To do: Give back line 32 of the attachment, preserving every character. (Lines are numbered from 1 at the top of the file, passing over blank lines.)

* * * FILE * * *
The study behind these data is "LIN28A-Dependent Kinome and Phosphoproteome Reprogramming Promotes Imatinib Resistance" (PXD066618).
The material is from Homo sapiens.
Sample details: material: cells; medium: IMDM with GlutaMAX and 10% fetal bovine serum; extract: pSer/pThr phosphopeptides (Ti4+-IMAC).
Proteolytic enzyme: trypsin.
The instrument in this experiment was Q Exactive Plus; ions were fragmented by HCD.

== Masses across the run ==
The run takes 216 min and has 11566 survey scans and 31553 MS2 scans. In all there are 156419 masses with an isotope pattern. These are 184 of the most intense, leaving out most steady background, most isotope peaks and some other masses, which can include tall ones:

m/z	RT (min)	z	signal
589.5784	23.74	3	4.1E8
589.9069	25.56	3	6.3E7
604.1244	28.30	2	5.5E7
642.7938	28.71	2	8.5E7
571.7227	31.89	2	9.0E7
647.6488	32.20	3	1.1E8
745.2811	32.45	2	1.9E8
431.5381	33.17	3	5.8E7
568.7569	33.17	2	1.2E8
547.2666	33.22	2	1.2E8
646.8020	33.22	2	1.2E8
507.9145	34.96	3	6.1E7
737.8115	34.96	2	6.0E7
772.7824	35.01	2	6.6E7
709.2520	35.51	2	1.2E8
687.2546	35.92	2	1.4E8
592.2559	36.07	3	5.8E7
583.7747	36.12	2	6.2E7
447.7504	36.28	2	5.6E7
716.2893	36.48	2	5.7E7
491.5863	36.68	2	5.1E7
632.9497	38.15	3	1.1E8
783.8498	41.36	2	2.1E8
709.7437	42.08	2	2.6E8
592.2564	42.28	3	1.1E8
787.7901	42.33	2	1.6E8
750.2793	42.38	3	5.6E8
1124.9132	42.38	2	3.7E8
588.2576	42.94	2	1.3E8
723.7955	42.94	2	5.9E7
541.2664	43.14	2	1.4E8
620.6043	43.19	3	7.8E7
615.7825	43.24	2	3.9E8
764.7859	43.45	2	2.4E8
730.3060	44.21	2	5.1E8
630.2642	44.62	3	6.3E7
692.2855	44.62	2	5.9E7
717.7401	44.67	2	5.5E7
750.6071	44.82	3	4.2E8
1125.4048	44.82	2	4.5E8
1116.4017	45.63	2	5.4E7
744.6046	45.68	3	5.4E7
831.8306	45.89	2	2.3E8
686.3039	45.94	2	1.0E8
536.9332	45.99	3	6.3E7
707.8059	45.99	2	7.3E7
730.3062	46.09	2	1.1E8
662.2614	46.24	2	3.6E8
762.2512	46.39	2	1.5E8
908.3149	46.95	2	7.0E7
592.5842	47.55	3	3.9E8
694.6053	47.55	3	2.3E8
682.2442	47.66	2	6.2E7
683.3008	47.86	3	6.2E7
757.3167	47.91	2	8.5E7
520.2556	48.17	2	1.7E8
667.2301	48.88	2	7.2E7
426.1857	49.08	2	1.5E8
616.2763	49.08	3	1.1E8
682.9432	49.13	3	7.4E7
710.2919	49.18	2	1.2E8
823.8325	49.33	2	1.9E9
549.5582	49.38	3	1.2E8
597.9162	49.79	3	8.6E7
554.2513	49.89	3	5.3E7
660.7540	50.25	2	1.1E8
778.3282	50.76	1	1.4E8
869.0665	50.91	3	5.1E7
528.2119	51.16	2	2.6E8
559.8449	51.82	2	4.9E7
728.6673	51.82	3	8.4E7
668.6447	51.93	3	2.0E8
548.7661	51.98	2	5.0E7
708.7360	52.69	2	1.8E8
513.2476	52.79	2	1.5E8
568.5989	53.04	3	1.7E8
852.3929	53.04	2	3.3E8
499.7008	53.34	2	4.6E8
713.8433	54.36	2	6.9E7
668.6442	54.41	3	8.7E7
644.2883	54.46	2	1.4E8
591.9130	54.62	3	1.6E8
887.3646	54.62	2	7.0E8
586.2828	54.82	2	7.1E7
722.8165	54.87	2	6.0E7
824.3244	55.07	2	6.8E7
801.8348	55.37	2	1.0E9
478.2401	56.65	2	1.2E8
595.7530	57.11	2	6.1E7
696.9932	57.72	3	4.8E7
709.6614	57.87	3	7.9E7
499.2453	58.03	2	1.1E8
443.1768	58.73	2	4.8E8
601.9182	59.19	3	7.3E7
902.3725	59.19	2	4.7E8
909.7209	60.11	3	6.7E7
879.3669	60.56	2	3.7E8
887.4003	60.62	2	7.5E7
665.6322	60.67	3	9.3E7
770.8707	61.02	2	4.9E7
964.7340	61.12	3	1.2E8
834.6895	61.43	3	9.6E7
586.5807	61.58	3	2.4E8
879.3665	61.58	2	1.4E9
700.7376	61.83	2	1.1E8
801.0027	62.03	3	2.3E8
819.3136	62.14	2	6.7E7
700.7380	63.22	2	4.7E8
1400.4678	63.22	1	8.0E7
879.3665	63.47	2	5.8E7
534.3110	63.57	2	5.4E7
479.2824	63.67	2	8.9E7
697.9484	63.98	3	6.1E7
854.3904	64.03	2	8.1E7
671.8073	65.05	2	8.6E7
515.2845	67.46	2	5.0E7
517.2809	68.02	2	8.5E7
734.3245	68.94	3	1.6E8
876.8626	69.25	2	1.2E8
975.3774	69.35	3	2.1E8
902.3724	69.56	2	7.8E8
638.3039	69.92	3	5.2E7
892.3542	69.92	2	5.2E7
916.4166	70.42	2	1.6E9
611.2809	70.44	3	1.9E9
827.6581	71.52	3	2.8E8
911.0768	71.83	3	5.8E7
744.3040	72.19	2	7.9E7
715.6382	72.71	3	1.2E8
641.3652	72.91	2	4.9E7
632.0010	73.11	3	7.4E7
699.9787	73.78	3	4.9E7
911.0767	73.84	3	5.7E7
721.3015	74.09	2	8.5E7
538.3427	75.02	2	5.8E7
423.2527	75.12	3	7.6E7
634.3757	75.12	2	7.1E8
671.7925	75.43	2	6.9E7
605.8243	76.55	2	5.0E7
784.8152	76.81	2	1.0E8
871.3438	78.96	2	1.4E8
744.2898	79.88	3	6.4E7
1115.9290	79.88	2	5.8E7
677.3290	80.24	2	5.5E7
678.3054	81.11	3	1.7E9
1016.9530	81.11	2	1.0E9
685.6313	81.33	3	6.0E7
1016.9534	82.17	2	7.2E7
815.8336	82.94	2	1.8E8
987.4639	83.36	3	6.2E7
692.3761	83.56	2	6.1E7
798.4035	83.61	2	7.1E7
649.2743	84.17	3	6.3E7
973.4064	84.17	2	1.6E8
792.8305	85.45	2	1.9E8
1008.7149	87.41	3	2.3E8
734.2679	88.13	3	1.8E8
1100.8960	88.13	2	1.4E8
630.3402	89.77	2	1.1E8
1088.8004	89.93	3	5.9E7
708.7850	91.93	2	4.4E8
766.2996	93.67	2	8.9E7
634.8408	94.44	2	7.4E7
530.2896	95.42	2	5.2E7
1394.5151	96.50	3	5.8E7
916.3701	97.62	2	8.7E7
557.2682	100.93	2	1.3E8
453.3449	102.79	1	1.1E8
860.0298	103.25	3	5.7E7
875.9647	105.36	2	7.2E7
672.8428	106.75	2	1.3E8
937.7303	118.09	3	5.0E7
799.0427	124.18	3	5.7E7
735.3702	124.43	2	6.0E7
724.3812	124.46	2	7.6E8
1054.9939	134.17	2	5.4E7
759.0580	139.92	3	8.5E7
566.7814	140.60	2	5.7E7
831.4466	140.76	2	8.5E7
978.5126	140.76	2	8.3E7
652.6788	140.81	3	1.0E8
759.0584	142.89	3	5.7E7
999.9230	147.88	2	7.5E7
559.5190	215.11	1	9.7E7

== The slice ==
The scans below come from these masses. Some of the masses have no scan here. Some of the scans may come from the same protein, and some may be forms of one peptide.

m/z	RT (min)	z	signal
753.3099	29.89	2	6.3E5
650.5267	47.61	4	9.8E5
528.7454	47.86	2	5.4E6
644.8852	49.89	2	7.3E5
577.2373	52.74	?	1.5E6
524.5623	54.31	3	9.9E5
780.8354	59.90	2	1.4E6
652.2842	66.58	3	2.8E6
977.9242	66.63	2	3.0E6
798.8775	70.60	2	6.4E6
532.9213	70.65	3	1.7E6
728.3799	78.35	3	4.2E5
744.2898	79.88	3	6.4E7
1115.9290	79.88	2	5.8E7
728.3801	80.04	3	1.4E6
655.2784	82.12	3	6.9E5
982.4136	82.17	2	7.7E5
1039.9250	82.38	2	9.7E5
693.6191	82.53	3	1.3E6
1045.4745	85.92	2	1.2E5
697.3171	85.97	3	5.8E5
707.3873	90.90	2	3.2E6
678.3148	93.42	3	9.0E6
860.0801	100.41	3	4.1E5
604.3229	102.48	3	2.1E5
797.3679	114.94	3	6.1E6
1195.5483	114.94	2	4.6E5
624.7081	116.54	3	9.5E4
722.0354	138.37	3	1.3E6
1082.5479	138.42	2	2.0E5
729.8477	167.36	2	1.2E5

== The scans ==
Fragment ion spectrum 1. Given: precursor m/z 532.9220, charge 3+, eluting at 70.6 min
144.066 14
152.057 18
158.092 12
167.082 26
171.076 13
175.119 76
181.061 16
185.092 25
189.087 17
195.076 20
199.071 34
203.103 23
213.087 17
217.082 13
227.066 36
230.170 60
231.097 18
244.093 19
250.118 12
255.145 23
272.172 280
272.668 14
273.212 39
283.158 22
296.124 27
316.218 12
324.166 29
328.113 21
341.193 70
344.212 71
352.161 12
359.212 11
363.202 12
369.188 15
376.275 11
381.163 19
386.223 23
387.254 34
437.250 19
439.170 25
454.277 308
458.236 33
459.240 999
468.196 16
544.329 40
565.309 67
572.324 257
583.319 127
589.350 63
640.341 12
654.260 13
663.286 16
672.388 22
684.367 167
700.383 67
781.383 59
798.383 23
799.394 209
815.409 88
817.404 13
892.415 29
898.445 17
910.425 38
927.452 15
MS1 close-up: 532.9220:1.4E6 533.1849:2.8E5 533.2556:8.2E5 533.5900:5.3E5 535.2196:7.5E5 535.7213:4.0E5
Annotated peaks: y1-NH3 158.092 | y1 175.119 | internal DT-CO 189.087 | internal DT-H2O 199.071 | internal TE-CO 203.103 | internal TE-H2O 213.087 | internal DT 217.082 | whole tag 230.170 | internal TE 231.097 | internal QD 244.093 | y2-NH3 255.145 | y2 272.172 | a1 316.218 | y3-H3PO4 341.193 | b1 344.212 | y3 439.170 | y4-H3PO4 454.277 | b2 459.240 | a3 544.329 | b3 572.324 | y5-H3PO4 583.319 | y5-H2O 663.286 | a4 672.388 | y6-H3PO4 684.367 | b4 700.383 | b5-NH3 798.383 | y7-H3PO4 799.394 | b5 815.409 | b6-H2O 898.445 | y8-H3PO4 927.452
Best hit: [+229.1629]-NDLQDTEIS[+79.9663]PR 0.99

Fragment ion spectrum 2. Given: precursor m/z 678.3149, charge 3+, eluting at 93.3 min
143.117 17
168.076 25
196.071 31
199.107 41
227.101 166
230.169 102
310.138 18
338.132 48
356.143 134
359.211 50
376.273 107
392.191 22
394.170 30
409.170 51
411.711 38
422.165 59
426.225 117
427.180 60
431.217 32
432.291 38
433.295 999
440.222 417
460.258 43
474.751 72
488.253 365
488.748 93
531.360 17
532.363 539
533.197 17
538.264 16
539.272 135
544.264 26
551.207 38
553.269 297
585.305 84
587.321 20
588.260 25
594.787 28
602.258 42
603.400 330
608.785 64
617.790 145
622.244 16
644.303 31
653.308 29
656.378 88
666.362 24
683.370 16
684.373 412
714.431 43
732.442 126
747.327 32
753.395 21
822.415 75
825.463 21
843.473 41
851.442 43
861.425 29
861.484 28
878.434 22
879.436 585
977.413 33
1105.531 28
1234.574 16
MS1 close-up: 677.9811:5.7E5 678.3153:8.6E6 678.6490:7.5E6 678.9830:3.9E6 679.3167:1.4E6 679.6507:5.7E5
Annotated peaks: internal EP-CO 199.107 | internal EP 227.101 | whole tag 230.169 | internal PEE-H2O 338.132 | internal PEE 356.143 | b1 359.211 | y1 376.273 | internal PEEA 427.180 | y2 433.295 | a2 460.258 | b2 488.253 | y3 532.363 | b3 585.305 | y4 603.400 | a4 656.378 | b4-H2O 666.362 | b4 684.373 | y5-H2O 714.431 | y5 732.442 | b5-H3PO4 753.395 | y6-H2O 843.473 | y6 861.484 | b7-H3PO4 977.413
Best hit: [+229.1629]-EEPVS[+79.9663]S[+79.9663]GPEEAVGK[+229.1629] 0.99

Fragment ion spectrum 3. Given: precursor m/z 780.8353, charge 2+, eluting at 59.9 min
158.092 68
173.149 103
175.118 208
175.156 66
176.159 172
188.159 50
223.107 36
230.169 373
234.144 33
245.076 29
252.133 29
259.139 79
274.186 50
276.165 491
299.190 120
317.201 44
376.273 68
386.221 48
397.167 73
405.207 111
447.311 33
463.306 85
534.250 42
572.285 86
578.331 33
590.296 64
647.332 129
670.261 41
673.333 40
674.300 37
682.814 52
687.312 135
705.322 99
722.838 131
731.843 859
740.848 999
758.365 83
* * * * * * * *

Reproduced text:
709.7437	42.08	2	2.6E8